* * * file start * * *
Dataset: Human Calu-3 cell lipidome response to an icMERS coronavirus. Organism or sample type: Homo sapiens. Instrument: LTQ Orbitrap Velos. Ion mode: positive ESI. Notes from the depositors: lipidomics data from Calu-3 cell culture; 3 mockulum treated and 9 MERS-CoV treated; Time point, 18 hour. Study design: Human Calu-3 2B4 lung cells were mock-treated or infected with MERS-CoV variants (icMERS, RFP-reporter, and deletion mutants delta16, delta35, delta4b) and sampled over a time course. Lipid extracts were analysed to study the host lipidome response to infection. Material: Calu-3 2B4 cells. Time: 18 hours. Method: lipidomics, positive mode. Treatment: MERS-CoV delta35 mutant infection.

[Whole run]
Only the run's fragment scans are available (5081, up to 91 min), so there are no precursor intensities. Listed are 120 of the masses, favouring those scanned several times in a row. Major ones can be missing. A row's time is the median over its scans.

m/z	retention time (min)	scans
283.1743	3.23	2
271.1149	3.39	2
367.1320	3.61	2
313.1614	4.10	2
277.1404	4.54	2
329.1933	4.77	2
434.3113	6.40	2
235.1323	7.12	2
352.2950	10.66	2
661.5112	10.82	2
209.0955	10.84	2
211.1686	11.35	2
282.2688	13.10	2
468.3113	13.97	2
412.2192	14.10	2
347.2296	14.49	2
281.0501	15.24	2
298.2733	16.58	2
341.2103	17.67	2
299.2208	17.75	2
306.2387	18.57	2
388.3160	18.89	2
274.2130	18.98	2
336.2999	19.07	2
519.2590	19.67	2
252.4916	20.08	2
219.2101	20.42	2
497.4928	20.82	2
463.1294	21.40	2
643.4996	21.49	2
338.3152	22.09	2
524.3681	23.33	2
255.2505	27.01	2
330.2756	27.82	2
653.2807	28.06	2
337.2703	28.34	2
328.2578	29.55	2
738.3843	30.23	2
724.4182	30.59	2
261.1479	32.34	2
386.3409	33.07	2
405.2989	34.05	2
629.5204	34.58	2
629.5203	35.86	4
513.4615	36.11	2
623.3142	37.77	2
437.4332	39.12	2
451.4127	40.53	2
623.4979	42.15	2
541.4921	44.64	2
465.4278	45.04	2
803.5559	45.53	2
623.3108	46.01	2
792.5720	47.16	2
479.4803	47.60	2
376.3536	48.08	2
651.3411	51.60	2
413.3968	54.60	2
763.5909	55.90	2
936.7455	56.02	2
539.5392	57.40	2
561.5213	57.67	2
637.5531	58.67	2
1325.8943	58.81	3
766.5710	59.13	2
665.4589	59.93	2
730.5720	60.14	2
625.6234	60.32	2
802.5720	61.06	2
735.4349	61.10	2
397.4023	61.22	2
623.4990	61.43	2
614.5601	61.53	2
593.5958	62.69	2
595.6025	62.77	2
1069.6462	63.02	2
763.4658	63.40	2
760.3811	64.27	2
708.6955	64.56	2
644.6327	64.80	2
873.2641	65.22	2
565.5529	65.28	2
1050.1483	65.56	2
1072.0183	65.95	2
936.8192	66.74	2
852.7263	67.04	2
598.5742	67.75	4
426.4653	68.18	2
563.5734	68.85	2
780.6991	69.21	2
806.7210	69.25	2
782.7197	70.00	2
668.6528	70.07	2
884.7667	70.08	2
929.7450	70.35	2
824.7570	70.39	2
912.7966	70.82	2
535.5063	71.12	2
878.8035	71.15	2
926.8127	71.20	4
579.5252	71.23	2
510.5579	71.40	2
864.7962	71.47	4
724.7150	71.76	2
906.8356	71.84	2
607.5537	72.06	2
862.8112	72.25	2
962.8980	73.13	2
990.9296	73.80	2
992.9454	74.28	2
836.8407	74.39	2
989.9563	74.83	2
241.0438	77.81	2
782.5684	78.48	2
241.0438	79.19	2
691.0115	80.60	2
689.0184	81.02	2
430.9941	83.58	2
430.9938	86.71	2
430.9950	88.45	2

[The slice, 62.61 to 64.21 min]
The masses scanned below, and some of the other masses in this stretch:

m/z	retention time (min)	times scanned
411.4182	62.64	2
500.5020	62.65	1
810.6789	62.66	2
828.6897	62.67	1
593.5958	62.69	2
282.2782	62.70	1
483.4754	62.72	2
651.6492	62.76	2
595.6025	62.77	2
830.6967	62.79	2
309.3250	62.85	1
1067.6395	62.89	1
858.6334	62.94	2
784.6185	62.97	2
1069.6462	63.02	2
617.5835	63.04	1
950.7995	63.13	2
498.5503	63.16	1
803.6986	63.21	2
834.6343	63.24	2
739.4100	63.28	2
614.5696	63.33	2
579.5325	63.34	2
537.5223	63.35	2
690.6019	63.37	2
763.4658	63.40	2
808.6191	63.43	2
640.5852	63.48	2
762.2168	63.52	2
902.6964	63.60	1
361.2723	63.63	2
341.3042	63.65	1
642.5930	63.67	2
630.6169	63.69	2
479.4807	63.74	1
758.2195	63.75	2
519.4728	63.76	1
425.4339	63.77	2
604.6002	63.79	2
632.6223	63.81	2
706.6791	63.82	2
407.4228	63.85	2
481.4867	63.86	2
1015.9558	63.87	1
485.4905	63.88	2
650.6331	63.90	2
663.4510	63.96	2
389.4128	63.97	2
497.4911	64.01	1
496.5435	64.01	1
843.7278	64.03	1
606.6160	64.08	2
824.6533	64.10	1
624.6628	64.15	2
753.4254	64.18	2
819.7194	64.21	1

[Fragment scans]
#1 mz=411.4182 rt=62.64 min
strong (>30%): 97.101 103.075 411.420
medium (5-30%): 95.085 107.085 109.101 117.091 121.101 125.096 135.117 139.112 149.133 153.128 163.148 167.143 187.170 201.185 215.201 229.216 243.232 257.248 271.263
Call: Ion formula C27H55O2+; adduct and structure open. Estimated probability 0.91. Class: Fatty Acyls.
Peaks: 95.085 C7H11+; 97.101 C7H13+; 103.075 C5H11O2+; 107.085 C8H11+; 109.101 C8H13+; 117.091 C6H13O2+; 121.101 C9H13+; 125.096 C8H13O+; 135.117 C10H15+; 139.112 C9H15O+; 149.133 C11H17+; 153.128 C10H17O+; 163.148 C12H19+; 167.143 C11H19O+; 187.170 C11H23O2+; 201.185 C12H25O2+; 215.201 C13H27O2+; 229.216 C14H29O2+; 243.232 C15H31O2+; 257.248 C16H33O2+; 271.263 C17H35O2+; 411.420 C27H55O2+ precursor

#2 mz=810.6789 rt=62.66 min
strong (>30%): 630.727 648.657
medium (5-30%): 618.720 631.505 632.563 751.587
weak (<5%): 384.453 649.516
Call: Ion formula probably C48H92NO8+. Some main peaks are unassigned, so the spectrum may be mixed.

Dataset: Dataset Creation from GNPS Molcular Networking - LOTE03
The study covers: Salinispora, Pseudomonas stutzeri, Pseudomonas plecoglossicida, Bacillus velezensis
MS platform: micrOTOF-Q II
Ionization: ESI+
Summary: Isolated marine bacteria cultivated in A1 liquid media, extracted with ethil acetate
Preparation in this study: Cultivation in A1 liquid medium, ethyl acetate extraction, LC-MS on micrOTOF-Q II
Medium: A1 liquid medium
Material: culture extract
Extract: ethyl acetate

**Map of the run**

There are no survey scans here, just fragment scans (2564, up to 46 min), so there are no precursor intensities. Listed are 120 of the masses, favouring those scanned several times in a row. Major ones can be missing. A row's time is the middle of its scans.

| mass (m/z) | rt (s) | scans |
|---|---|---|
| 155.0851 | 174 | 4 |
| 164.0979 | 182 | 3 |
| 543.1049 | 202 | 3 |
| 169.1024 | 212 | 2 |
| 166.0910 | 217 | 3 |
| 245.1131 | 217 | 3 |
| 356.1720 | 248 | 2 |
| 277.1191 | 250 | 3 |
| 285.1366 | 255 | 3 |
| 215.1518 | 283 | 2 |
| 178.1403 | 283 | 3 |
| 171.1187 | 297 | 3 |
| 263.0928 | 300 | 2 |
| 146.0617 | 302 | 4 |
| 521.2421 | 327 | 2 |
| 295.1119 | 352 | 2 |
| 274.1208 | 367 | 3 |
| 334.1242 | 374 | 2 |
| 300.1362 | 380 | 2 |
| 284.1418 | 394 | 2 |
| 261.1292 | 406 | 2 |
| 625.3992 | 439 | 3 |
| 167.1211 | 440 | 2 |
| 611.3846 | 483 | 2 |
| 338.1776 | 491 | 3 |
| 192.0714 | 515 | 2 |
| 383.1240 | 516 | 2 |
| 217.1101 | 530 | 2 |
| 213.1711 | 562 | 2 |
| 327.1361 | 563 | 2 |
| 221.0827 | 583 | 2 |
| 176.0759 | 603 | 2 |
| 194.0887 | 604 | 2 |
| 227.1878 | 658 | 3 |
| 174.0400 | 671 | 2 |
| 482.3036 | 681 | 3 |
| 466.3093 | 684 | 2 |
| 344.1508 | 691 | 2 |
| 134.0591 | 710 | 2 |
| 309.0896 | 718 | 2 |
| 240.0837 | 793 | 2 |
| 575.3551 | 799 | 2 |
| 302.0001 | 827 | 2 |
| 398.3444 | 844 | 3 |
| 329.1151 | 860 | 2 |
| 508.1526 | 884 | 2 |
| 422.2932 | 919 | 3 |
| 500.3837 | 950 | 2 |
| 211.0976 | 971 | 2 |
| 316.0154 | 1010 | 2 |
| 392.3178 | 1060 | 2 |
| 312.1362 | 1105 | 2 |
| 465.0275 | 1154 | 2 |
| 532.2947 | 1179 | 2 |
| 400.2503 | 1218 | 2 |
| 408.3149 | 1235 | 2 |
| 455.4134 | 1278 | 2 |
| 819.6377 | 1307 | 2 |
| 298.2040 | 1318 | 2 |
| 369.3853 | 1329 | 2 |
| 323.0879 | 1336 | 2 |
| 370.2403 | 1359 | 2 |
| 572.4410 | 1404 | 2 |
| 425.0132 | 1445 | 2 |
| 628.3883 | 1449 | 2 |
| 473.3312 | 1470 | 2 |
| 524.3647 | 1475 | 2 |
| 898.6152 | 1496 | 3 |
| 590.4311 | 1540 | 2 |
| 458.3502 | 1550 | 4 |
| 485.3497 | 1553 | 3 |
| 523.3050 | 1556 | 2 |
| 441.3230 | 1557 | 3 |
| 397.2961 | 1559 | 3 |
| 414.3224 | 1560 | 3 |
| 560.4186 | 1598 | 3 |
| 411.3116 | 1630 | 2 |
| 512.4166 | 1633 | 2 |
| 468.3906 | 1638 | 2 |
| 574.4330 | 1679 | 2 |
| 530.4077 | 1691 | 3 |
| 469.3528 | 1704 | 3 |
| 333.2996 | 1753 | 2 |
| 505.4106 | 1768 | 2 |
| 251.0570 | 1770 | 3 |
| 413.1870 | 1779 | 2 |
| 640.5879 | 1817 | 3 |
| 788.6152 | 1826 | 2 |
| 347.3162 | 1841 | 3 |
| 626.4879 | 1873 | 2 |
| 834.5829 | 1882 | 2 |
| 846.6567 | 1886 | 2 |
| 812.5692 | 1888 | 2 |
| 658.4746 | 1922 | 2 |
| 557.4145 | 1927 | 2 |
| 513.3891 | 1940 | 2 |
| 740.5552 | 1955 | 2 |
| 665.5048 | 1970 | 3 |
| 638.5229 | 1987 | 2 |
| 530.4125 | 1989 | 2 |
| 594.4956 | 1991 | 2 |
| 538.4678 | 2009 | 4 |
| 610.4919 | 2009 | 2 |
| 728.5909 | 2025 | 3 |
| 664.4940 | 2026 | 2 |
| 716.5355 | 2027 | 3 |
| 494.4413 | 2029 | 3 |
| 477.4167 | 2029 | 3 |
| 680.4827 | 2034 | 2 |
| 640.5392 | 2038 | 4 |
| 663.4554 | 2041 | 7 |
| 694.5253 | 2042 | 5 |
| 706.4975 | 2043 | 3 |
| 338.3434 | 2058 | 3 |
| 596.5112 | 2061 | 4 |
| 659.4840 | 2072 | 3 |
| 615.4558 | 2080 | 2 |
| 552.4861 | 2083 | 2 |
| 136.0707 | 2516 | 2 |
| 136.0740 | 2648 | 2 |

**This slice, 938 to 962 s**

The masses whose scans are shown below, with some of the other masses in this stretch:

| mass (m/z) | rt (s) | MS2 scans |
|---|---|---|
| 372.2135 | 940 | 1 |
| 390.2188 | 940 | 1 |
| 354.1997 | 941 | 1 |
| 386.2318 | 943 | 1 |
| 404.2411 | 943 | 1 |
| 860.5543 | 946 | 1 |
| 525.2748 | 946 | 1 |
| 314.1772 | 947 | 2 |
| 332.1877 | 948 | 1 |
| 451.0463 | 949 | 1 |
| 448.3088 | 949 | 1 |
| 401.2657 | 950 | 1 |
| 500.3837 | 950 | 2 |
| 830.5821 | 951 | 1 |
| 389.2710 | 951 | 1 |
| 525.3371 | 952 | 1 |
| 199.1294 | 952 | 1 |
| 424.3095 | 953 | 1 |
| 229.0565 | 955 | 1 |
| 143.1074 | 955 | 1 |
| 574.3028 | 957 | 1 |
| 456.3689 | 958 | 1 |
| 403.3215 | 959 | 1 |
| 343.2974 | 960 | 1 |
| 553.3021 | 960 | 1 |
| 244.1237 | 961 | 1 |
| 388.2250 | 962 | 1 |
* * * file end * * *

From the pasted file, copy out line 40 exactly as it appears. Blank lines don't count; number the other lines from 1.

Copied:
337.2703	28.34	2